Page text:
anywhere. I could see if I could instruct Alexa. Do you have them in South Africa?
    Thank you for the suggestion!

    Joanna

    Liked by 1 person

  36. Oh okay, kinda cool though… I believe only the most upper-class people in South Africa has it, it’s not been released to us yet.

    Wish I could help more.
    🤗😘Goodluck

    Like

  37. You do, Karlien, just by being your-self, nice there! Thank you!

    Joanna

    Liked by 1 person

  38. You write in length about things that I hardly know, many a times! I guess it’s okay to accept the ignorance. I am matured, yes. But there’s still a lot that I don’t know..

    Like

  39. Wow! Looking forward to it!

    Like

  40. Hi Joanna, you’ve done some great writing and shared some awesome photos here. Great job! And I love the Gandhi quote as well! 🌞

    Like

  41. Looking forward to it ❤

    Like

  42. You are most welcome Joanna😊

    Like

  43. Thank you Joanna for such a brilliant write up.I am so glad we are connected. I kind of agree that an unhappy childhood gives a writer ideal material. But ,after reading this I know better too now. Hats Off to you for taking time and sharing with us about these two wonderful authors .I am from India settled in THE STATES ,excited for the next week’s surprise .

    Deepika

    Like

  44. Good Morning, Deepika, or at least it might be. Here is 4 am. I am also very glad to meet you as your thoughtful logo sets you apart. And you write such a kind, lovely review. And you are Indian. Next week’s post is about a new (to me) discovery, and by researching about Him, I now, love this Genius, that’s all I am going to say, but it will be riveting.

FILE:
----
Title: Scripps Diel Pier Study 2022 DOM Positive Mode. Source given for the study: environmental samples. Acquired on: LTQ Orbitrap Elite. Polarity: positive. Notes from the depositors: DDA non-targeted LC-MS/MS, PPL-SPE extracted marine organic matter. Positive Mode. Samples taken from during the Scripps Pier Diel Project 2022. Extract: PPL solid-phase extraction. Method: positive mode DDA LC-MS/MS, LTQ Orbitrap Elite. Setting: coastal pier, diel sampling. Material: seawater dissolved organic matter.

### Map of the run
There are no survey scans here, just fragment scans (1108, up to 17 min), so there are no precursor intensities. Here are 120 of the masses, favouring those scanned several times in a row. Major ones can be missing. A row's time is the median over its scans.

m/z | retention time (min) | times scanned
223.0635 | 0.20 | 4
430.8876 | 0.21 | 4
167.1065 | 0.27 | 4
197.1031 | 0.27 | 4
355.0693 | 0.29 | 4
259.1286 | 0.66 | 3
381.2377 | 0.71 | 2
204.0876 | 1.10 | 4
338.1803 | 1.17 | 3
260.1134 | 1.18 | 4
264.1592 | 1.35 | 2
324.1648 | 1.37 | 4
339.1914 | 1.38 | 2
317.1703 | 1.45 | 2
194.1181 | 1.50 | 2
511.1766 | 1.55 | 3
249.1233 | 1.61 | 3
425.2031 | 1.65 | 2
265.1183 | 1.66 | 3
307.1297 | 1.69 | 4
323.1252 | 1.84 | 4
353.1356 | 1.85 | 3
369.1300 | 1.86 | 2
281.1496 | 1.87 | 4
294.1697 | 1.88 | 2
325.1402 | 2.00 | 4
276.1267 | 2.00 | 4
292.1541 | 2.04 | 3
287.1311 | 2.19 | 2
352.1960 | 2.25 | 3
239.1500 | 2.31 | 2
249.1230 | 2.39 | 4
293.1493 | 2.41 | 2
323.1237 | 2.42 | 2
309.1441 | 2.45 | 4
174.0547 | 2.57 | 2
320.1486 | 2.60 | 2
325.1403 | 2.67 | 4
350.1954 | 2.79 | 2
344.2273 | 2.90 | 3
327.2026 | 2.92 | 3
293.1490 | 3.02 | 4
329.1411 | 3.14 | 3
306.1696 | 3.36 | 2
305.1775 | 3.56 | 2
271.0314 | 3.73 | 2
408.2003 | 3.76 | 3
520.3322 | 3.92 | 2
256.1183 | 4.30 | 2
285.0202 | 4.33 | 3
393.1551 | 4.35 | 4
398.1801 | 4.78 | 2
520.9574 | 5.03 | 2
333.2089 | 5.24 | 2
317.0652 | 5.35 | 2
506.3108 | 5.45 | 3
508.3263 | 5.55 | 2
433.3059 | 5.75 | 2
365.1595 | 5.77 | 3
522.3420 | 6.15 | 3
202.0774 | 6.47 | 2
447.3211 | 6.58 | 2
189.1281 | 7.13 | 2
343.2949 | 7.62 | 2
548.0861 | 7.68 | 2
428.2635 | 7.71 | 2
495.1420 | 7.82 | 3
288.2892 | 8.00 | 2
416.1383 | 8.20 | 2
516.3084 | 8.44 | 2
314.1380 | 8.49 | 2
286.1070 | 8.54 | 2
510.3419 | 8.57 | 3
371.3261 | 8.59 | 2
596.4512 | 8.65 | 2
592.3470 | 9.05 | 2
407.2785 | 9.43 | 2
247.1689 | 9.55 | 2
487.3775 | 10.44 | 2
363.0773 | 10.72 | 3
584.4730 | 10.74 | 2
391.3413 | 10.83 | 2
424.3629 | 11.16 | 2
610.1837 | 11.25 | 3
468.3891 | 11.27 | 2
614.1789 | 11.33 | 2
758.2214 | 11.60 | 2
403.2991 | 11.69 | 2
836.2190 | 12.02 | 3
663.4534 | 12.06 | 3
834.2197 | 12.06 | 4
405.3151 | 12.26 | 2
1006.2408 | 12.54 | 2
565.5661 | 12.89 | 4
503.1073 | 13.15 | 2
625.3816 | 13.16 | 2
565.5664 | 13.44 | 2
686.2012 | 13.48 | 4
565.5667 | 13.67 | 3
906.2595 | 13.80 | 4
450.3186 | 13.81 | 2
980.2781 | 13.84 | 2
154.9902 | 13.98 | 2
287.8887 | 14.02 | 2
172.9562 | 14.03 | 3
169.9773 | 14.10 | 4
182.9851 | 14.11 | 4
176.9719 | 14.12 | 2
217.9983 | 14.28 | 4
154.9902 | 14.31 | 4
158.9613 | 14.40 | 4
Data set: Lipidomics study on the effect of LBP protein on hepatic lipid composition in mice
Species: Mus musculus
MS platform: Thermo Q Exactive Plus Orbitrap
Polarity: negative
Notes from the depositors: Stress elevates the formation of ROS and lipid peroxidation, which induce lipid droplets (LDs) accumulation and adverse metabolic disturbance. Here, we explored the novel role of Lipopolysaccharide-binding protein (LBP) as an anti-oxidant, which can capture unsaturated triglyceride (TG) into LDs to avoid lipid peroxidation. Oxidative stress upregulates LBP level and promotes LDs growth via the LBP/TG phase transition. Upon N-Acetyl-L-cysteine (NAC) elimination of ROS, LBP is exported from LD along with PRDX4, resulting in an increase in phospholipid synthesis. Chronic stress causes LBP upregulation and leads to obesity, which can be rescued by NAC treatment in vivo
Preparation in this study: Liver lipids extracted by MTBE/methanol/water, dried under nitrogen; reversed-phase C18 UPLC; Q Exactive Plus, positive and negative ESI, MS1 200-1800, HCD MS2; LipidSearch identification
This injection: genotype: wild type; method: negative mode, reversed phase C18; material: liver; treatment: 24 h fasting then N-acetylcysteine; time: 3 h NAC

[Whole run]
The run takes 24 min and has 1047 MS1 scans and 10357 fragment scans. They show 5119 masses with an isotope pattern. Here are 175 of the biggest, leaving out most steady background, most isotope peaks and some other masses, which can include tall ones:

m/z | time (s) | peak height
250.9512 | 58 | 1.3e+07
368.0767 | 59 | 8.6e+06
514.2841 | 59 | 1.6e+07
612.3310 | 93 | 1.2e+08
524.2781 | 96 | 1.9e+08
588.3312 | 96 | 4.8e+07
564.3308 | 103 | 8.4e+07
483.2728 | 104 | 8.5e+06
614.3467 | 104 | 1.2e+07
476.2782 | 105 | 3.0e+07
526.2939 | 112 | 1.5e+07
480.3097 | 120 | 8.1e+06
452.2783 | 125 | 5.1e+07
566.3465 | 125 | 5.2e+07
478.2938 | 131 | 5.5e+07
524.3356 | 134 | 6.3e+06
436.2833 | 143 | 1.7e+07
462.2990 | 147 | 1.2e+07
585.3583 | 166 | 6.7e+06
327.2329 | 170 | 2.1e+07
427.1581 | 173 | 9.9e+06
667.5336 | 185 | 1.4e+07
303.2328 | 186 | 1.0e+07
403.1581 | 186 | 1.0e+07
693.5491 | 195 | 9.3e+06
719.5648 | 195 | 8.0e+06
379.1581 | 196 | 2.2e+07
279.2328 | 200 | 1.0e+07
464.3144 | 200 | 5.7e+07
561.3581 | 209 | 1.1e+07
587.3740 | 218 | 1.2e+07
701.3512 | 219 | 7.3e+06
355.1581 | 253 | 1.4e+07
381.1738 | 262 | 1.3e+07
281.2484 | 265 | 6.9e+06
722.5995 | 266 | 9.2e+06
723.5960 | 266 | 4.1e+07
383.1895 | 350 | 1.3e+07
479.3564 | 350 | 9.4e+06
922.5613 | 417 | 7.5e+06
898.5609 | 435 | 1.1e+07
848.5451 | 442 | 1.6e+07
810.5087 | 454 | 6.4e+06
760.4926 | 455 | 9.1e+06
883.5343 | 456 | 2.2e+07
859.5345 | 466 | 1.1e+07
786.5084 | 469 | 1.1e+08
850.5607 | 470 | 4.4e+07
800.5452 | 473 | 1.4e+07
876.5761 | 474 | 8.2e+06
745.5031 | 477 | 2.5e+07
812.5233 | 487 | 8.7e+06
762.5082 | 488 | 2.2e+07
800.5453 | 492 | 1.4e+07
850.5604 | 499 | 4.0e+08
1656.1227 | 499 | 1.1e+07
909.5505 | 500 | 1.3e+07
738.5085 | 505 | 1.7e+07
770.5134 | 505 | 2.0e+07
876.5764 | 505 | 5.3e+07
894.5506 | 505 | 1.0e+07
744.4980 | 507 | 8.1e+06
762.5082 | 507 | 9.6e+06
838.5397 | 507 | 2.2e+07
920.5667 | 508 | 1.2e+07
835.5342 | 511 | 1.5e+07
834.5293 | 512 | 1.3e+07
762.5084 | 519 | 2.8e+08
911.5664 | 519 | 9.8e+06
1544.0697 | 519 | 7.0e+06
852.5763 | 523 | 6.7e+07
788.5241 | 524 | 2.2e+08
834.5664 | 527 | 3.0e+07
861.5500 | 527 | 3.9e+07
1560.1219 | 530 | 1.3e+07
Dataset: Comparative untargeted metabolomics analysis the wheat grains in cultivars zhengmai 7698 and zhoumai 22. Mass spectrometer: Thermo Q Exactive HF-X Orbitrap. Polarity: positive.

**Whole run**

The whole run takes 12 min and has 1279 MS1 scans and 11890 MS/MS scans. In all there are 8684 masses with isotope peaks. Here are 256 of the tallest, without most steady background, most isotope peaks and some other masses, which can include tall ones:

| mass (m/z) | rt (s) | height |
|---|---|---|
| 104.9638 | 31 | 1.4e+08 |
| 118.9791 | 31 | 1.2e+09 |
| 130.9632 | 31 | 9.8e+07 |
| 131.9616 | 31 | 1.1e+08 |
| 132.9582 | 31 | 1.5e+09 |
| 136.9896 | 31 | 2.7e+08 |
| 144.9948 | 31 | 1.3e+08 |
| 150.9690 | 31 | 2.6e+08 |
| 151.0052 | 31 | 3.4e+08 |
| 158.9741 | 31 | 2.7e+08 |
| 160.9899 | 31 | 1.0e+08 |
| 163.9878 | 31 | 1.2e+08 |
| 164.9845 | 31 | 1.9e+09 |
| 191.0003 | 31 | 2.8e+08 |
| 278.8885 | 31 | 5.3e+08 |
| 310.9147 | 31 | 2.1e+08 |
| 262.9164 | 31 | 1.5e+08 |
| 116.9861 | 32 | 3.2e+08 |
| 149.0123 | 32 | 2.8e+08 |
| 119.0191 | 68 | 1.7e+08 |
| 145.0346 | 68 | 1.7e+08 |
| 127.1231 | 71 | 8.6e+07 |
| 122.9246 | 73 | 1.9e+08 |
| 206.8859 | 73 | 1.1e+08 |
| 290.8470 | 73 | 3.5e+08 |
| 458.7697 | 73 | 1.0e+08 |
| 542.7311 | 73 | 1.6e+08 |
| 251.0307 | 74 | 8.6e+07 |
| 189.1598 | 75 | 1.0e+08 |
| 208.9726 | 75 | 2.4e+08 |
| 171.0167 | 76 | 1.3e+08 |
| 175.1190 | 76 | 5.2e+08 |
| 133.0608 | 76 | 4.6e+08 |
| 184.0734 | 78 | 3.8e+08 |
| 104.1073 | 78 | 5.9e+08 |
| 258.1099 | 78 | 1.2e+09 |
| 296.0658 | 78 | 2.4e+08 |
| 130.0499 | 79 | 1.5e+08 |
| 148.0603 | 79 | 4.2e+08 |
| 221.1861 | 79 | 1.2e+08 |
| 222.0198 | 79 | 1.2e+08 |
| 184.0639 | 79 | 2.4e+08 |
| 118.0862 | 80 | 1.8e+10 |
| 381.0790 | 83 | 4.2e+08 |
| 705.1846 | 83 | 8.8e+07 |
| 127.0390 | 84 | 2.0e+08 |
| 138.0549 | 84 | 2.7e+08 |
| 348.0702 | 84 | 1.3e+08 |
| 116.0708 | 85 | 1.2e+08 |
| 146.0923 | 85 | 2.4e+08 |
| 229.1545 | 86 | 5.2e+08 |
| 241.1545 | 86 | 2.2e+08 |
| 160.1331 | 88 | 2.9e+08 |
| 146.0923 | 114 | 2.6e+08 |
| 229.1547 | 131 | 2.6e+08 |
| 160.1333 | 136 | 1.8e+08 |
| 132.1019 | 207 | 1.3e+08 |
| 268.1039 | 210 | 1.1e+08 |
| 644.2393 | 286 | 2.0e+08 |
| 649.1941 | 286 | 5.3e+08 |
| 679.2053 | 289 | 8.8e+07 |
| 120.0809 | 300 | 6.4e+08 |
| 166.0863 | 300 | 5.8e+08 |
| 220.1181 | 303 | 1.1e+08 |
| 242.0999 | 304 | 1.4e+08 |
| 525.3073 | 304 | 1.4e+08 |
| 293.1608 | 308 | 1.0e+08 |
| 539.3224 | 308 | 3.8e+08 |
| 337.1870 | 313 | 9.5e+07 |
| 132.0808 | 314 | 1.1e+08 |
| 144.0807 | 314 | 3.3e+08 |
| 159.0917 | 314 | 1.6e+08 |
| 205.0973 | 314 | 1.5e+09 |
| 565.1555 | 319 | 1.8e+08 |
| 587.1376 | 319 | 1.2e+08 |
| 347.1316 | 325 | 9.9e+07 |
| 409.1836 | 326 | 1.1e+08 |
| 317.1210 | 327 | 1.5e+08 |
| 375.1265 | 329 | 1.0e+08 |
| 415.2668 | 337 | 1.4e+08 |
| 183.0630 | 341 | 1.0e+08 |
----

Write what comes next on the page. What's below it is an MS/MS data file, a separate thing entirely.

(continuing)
Joanna

    Liked by 1 person

  45. Thank you, Deepika, and see you soon.

    Joanna

    Liked by 1 person

  46. Dear D, a little PS here. I don’t know when you will come back to comments but just in a way of explanation: I had to rush off before I could finish the sentence bout the importance of knowing Latin, especially to European. I give an example of a prescription.
    It derives from Latin: pre – means this is a prefix – indicating that something must be done before the following thing.
    Scribo — writing.
    Together it says that you need a written note to obtain the medicine. I think it is good to know and makes you feel good.

    .I have to ask my Guru to translate the Hindu text from a wall of a temple for my next post. Knowledge is power.

    Joanna

    Like

  47. This first excerpt was great. It has a bit of flare and humor to it. Feels rather timeless. Again this was another author I was very familiar with. Both of them really. There styles feel more relevant to modern writing to me. Thanks for sharing your insights as always. Curious for next week now!

    Like

  48. I do believe that
    Nugent the Piglet
    would oink, snort, grunt
    if he indeed
    did absorb
    all those books
    all at once!

    Like

  49. What a lovely way to comment!! It has to be the first! Thank you so very much. I do like your Christmas Tree and Judy and the dog, both look so contented. There are reasons why you will like next week’s post. See you soon.

    Joanna

    Liked by 1 person